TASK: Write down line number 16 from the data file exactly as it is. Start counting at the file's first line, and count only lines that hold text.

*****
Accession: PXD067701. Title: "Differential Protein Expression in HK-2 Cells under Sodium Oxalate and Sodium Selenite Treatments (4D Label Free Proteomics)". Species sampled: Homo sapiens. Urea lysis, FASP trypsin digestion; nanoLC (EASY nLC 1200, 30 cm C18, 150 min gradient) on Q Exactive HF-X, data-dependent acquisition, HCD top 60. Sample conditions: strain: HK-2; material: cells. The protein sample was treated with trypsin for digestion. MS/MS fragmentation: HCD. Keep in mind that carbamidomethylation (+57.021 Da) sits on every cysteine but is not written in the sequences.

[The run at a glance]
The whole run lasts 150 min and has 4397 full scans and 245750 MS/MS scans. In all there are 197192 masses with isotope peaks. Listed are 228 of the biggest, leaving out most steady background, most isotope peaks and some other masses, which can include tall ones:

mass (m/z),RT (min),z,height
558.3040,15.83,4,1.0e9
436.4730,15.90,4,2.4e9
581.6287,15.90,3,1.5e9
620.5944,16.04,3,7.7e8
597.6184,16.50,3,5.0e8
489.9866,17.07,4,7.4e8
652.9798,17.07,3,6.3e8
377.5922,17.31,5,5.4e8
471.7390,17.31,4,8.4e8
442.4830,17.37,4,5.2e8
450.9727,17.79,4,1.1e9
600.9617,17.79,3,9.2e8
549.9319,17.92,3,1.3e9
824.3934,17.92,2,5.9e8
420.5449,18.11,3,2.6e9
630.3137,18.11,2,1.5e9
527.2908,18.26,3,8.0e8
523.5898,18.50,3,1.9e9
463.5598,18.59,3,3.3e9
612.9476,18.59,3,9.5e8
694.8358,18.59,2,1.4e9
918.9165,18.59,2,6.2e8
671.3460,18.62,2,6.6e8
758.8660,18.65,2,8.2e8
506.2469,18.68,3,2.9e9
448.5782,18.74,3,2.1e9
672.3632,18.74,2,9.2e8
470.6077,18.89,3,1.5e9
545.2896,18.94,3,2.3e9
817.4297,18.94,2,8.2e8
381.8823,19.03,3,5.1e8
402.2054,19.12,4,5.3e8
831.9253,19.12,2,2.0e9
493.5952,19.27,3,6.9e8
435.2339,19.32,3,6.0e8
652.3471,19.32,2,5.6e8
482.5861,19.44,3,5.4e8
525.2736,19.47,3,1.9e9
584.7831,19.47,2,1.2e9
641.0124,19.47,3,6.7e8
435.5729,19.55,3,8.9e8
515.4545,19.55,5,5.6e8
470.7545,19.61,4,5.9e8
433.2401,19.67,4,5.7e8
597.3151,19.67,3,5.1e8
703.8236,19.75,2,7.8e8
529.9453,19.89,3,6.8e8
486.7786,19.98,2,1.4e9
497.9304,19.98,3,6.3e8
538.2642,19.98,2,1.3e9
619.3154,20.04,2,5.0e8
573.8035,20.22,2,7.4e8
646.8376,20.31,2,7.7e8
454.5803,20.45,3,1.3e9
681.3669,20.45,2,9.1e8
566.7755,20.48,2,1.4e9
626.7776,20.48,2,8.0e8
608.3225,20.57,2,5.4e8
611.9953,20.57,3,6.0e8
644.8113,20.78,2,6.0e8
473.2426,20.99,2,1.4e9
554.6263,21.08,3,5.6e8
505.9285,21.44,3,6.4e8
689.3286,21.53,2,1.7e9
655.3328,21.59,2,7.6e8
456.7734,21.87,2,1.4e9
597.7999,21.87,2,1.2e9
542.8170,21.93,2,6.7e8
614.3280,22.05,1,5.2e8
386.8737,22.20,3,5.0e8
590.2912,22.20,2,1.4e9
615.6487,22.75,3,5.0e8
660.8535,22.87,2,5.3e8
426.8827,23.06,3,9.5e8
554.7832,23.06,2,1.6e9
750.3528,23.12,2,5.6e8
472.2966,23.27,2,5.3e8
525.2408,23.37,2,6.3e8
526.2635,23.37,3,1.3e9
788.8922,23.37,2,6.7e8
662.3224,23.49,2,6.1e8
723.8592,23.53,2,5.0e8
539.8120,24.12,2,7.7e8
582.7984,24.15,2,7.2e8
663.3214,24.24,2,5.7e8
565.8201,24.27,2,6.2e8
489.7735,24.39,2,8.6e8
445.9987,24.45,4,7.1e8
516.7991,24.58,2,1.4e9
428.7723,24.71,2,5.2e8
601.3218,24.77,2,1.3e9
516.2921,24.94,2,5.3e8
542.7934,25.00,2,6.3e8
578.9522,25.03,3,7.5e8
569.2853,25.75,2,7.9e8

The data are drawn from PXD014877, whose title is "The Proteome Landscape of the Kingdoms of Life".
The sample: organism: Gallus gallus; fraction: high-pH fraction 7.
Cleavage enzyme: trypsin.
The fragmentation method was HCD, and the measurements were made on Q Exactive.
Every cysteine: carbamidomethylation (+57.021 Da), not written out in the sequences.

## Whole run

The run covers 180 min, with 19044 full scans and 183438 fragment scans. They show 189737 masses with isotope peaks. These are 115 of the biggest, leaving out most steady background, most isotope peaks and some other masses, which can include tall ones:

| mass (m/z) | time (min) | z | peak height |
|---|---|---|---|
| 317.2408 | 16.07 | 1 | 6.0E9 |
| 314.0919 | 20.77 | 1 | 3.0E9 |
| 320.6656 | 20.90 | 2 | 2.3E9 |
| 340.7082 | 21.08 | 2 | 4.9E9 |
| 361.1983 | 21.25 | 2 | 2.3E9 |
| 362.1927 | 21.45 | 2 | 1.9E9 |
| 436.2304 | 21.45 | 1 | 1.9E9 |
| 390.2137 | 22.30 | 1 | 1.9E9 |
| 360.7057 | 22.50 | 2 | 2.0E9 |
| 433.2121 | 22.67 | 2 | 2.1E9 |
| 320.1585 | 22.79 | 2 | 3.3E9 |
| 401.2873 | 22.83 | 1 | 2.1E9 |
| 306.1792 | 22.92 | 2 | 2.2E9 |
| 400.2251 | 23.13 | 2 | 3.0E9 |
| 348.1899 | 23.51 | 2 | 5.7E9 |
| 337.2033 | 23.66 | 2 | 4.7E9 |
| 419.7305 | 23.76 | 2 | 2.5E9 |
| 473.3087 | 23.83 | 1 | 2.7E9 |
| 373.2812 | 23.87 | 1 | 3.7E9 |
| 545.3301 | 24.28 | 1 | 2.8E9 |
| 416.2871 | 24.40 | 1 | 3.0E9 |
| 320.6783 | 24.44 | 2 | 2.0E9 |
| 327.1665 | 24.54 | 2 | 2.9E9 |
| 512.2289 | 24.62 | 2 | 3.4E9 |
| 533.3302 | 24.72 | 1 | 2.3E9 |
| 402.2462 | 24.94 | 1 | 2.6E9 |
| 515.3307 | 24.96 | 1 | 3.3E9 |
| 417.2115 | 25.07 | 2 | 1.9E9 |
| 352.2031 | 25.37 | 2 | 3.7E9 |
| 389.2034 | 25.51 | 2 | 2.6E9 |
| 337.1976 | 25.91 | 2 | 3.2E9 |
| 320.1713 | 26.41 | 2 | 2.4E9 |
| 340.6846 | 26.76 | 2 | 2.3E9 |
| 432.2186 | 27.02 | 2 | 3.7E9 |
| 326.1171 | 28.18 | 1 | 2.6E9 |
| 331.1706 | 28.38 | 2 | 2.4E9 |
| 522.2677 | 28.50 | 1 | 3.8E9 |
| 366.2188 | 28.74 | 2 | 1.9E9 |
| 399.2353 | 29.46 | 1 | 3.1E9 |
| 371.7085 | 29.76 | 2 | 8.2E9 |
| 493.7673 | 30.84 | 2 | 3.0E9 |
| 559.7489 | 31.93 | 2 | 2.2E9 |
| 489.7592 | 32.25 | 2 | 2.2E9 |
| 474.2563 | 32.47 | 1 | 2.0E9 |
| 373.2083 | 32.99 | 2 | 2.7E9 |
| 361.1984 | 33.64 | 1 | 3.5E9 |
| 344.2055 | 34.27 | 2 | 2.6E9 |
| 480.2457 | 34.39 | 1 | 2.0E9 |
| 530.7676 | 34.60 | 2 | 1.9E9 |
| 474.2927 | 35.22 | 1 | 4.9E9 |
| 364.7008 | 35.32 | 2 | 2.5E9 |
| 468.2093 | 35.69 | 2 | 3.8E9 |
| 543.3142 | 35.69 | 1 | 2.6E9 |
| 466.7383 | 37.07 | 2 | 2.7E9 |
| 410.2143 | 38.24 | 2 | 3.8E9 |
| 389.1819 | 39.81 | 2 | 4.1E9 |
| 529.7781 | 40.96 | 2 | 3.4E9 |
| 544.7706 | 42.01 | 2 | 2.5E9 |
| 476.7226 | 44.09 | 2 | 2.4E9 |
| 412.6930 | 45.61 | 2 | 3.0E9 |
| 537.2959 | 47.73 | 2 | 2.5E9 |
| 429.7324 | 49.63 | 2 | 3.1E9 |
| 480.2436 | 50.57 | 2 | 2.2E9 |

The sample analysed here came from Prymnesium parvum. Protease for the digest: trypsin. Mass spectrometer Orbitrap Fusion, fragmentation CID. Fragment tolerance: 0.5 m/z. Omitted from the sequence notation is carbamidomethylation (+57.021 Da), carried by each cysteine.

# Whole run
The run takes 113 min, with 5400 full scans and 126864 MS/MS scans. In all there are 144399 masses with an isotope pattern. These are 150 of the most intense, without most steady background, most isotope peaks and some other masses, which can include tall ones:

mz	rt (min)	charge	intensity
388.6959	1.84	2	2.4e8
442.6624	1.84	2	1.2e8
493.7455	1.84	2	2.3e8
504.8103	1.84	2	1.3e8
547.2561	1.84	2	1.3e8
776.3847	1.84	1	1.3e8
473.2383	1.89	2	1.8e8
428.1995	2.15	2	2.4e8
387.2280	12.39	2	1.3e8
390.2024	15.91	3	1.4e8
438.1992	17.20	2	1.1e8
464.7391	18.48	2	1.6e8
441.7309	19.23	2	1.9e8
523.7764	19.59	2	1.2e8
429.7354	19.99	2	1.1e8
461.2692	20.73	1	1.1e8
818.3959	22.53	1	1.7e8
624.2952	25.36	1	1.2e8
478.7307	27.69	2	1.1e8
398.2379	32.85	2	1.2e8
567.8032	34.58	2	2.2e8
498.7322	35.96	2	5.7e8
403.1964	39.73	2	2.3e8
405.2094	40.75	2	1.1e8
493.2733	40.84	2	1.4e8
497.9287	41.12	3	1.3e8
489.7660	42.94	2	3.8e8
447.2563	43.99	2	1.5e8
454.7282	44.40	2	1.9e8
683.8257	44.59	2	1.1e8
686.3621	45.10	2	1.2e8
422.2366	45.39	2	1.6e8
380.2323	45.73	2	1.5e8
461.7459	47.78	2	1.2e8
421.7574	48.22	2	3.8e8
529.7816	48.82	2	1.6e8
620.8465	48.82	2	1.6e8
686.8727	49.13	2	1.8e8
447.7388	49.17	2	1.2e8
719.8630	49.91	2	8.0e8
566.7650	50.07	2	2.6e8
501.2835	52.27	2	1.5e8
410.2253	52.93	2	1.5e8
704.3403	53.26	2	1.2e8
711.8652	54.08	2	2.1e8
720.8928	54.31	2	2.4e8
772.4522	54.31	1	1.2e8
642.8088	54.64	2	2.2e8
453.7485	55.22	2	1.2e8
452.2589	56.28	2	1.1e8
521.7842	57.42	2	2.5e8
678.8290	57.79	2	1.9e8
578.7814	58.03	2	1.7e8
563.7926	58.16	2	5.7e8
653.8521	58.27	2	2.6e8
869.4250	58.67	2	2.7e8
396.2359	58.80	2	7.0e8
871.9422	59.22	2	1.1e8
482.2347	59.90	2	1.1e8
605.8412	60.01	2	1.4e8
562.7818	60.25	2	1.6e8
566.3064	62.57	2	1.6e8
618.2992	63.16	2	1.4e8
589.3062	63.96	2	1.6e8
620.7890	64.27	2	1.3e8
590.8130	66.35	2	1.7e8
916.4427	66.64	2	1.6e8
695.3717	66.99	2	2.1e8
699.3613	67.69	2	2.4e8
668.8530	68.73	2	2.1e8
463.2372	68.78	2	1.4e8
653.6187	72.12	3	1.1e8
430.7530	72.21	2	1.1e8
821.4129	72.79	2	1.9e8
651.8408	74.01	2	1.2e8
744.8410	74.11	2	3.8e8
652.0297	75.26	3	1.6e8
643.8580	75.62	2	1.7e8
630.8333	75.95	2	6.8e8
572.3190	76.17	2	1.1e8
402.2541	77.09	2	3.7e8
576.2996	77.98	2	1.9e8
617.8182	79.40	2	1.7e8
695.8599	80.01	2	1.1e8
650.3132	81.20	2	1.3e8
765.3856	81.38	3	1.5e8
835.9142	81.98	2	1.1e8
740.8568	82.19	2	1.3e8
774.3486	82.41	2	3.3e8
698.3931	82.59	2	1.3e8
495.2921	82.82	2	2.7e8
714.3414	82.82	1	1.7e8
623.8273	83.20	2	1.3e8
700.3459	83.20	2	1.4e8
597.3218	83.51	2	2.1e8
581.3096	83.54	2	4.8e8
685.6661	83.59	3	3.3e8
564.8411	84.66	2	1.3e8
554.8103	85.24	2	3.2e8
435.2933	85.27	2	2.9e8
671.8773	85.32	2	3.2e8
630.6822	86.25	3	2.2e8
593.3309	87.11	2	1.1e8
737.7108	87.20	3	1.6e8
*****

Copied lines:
600.9617,17.79,3,9.2e8